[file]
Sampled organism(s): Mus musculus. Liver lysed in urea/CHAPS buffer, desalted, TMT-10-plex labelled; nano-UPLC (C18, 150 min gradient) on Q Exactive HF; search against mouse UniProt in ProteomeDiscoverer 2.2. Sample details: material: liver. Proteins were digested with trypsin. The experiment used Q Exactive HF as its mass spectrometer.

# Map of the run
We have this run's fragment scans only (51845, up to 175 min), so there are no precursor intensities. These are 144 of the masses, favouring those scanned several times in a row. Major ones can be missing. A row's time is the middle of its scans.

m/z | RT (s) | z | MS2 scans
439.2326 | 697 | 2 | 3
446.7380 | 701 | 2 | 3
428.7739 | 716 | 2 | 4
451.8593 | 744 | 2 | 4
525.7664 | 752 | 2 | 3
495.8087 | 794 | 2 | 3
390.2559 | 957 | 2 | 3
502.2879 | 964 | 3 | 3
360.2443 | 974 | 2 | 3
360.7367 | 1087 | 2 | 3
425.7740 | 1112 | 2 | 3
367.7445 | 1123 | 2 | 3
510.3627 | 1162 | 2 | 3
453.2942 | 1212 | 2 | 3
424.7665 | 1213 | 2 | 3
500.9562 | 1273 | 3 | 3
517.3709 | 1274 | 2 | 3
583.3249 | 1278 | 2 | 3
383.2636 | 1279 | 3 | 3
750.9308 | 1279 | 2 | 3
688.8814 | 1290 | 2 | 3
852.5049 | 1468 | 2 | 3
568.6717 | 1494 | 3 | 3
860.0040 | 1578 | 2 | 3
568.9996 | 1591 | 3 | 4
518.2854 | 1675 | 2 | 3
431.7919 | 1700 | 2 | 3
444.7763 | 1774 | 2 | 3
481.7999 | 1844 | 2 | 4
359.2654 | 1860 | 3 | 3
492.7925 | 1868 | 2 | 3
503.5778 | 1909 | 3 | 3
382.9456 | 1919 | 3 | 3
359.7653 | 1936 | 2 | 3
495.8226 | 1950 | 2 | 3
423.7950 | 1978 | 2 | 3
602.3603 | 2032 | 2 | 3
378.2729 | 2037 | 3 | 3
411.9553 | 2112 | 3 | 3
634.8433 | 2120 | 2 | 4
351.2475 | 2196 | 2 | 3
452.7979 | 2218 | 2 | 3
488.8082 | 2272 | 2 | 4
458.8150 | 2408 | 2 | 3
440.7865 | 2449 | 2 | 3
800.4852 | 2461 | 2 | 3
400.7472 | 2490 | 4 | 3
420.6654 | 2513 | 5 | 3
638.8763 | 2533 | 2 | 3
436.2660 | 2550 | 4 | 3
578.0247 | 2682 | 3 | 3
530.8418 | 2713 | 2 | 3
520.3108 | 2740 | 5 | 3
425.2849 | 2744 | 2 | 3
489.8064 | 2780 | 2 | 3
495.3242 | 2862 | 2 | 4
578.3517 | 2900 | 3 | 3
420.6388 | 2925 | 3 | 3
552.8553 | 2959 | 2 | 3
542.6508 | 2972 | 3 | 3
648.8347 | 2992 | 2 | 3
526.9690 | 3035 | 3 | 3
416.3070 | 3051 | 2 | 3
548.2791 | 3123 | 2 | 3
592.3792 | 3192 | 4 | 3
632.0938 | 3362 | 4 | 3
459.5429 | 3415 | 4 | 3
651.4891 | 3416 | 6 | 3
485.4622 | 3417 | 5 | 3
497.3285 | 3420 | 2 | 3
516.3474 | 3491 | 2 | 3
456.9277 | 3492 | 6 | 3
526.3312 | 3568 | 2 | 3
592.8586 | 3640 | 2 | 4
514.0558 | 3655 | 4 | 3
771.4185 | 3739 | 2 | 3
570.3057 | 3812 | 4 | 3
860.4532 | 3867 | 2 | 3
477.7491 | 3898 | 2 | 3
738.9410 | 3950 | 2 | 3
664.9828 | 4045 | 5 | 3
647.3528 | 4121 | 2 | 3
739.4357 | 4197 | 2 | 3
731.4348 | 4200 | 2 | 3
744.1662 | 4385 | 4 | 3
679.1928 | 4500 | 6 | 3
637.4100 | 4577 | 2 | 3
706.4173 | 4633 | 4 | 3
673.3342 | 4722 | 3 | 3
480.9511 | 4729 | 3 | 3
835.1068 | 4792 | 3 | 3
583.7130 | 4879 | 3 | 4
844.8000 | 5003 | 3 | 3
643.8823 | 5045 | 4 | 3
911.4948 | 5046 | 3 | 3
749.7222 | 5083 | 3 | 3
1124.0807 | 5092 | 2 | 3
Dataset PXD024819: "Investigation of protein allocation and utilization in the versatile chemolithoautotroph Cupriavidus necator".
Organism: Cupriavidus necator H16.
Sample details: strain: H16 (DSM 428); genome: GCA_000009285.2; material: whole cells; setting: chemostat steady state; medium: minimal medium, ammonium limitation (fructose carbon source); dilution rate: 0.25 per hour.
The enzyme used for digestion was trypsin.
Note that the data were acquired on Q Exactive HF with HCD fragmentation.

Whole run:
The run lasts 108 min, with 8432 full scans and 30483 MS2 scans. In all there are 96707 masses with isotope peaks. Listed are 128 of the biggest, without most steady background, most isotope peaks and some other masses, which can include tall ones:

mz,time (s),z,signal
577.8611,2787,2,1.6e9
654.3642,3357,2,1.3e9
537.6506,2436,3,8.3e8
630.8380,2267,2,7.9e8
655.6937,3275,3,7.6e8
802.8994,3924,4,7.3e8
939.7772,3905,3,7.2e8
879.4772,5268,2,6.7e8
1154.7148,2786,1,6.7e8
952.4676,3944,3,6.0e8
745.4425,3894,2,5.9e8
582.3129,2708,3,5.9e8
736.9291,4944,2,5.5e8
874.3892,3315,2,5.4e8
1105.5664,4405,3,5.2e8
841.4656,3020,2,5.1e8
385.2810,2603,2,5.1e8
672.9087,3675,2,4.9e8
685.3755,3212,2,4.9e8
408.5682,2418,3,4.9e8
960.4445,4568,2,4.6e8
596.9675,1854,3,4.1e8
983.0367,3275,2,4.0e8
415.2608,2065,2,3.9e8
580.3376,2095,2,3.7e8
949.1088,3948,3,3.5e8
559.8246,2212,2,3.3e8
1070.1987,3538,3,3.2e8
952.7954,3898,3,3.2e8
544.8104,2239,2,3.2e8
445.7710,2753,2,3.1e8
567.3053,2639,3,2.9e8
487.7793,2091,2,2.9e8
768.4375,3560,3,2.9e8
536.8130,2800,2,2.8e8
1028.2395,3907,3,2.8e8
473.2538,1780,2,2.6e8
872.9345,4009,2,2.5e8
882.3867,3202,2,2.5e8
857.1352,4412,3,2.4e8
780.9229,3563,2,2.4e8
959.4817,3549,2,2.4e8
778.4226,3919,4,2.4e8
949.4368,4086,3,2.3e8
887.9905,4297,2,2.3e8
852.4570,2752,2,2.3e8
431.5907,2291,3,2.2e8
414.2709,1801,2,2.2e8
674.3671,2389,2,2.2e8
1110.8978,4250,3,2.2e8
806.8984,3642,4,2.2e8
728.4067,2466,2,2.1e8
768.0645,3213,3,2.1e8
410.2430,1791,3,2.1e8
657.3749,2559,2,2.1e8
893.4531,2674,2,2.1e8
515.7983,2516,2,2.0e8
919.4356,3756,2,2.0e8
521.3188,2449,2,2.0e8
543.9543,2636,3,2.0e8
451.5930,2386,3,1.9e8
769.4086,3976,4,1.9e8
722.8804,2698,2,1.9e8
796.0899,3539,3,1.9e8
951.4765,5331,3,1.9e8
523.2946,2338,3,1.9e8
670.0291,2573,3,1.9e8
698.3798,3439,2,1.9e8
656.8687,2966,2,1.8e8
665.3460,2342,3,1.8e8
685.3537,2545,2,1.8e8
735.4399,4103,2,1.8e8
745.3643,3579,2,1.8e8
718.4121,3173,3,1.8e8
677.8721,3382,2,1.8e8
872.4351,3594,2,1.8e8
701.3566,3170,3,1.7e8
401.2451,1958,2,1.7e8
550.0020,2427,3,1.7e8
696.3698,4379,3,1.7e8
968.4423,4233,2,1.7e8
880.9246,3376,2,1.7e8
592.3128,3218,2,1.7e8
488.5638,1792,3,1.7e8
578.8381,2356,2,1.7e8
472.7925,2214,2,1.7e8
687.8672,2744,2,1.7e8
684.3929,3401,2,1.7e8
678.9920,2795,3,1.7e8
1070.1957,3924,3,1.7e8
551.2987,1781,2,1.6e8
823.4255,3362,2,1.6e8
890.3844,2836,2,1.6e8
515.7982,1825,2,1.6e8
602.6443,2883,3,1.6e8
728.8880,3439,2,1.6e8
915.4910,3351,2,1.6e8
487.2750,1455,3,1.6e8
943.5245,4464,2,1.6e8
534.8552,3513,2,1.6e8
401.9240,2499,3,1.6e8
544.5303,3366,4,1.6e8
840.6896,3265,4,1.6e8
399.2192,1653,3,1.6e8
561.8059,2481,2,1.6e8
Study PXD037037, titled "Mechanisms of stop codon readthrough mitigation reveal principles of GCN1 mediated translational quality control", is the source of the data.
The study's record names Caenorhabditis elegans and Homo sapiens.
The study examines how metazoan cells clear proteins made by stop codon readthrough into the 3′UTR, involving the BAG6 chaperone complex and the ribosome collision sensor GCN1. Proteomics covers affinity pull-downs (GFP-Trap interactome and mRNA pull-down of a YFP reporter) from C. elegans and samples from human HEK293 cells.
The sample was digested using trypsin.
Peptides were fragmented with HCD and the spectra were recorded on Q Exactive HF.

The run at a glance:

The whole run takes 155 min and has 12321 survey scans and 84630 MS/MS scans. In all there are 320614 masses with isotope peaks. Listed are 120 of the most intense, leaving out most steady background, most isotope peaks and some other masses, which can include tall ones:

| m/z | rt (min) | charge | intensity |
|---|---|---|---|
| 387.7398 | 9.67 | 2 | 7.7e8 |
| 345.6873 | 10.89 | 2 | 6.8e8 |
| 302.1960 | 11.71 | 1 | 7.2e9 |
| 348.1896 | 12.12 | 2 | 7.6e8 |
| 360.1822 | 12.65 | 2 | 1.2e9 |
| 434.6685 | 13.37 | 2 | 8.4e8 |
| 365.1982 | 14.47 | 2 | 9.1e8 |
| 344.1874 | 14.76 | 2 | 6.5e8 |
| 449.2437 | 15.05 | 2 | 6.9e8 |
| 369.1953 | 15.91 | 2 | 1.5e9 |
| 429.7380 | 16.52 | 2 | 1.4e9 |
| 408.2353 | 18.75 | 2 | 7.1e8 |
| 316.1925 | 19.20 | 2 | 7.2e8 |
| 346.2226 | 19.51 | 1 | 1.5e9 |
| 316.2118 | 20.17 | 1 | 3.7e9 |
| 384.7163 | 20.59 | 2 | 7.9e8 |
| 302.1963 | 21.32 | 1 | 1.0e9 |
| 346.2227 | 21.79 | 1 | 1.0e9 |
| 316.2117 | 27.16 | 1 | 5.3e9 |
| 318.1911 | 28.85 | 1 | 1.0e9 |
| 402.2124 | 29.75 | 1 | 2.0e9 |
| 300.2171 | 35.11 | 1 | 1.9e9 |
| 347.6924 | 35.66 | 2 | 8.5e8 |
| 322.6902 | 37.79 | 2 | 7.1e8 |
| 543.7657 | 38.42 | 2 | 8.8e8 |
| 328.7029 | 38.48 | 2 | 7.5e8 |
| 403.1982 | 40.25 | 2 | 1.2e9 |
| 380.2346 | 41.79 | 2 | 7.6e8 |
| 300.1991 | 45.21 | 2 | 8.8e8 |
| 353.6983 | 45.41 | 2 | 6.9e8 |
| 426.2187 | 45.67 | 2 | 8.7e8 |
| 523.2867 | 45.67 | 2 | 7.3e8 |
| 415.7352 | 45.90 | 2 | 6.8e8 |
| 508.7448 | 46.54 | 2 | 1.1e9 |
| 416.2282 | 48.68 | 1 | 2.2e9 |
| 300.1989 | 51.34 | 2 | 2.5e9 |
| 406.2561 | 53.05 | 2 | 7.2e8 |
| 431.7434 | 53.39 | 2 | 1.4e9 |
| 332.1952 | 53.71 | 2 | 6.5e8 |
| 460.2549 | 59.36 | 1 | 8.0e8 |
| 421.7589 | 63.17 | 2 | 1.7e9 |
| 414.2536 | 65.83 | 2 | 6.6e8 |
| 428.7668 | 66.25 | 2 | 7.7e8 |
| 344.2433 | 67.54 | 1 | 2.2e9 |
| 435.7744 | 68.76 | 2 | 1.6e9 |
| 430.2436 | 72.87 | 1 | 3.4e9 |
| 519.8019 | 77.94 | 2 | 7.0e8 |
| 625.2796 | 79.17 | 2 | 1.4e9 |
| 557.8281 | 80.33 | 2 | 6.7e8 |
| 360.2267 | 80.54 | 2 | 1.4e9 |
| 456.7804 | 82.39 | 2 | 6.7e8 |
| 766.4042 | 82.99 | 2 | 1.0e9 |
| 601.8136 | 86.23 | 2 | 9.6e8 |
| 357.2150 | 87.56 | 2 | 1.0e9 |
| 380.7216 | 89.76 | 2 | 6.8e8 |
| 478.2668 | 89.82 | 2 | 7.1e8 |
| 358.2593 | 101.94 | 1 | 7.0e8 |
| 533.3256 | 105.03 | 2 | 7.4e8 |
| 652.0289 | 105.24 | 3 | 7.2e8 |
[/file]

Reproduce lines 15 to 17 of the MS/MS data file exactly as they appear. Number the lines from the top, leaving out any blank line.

425.7740 | 1112 | 2 | 3
367.7445 | 1123 | 2 | 3
510.3627 | 1162 | 2 | 3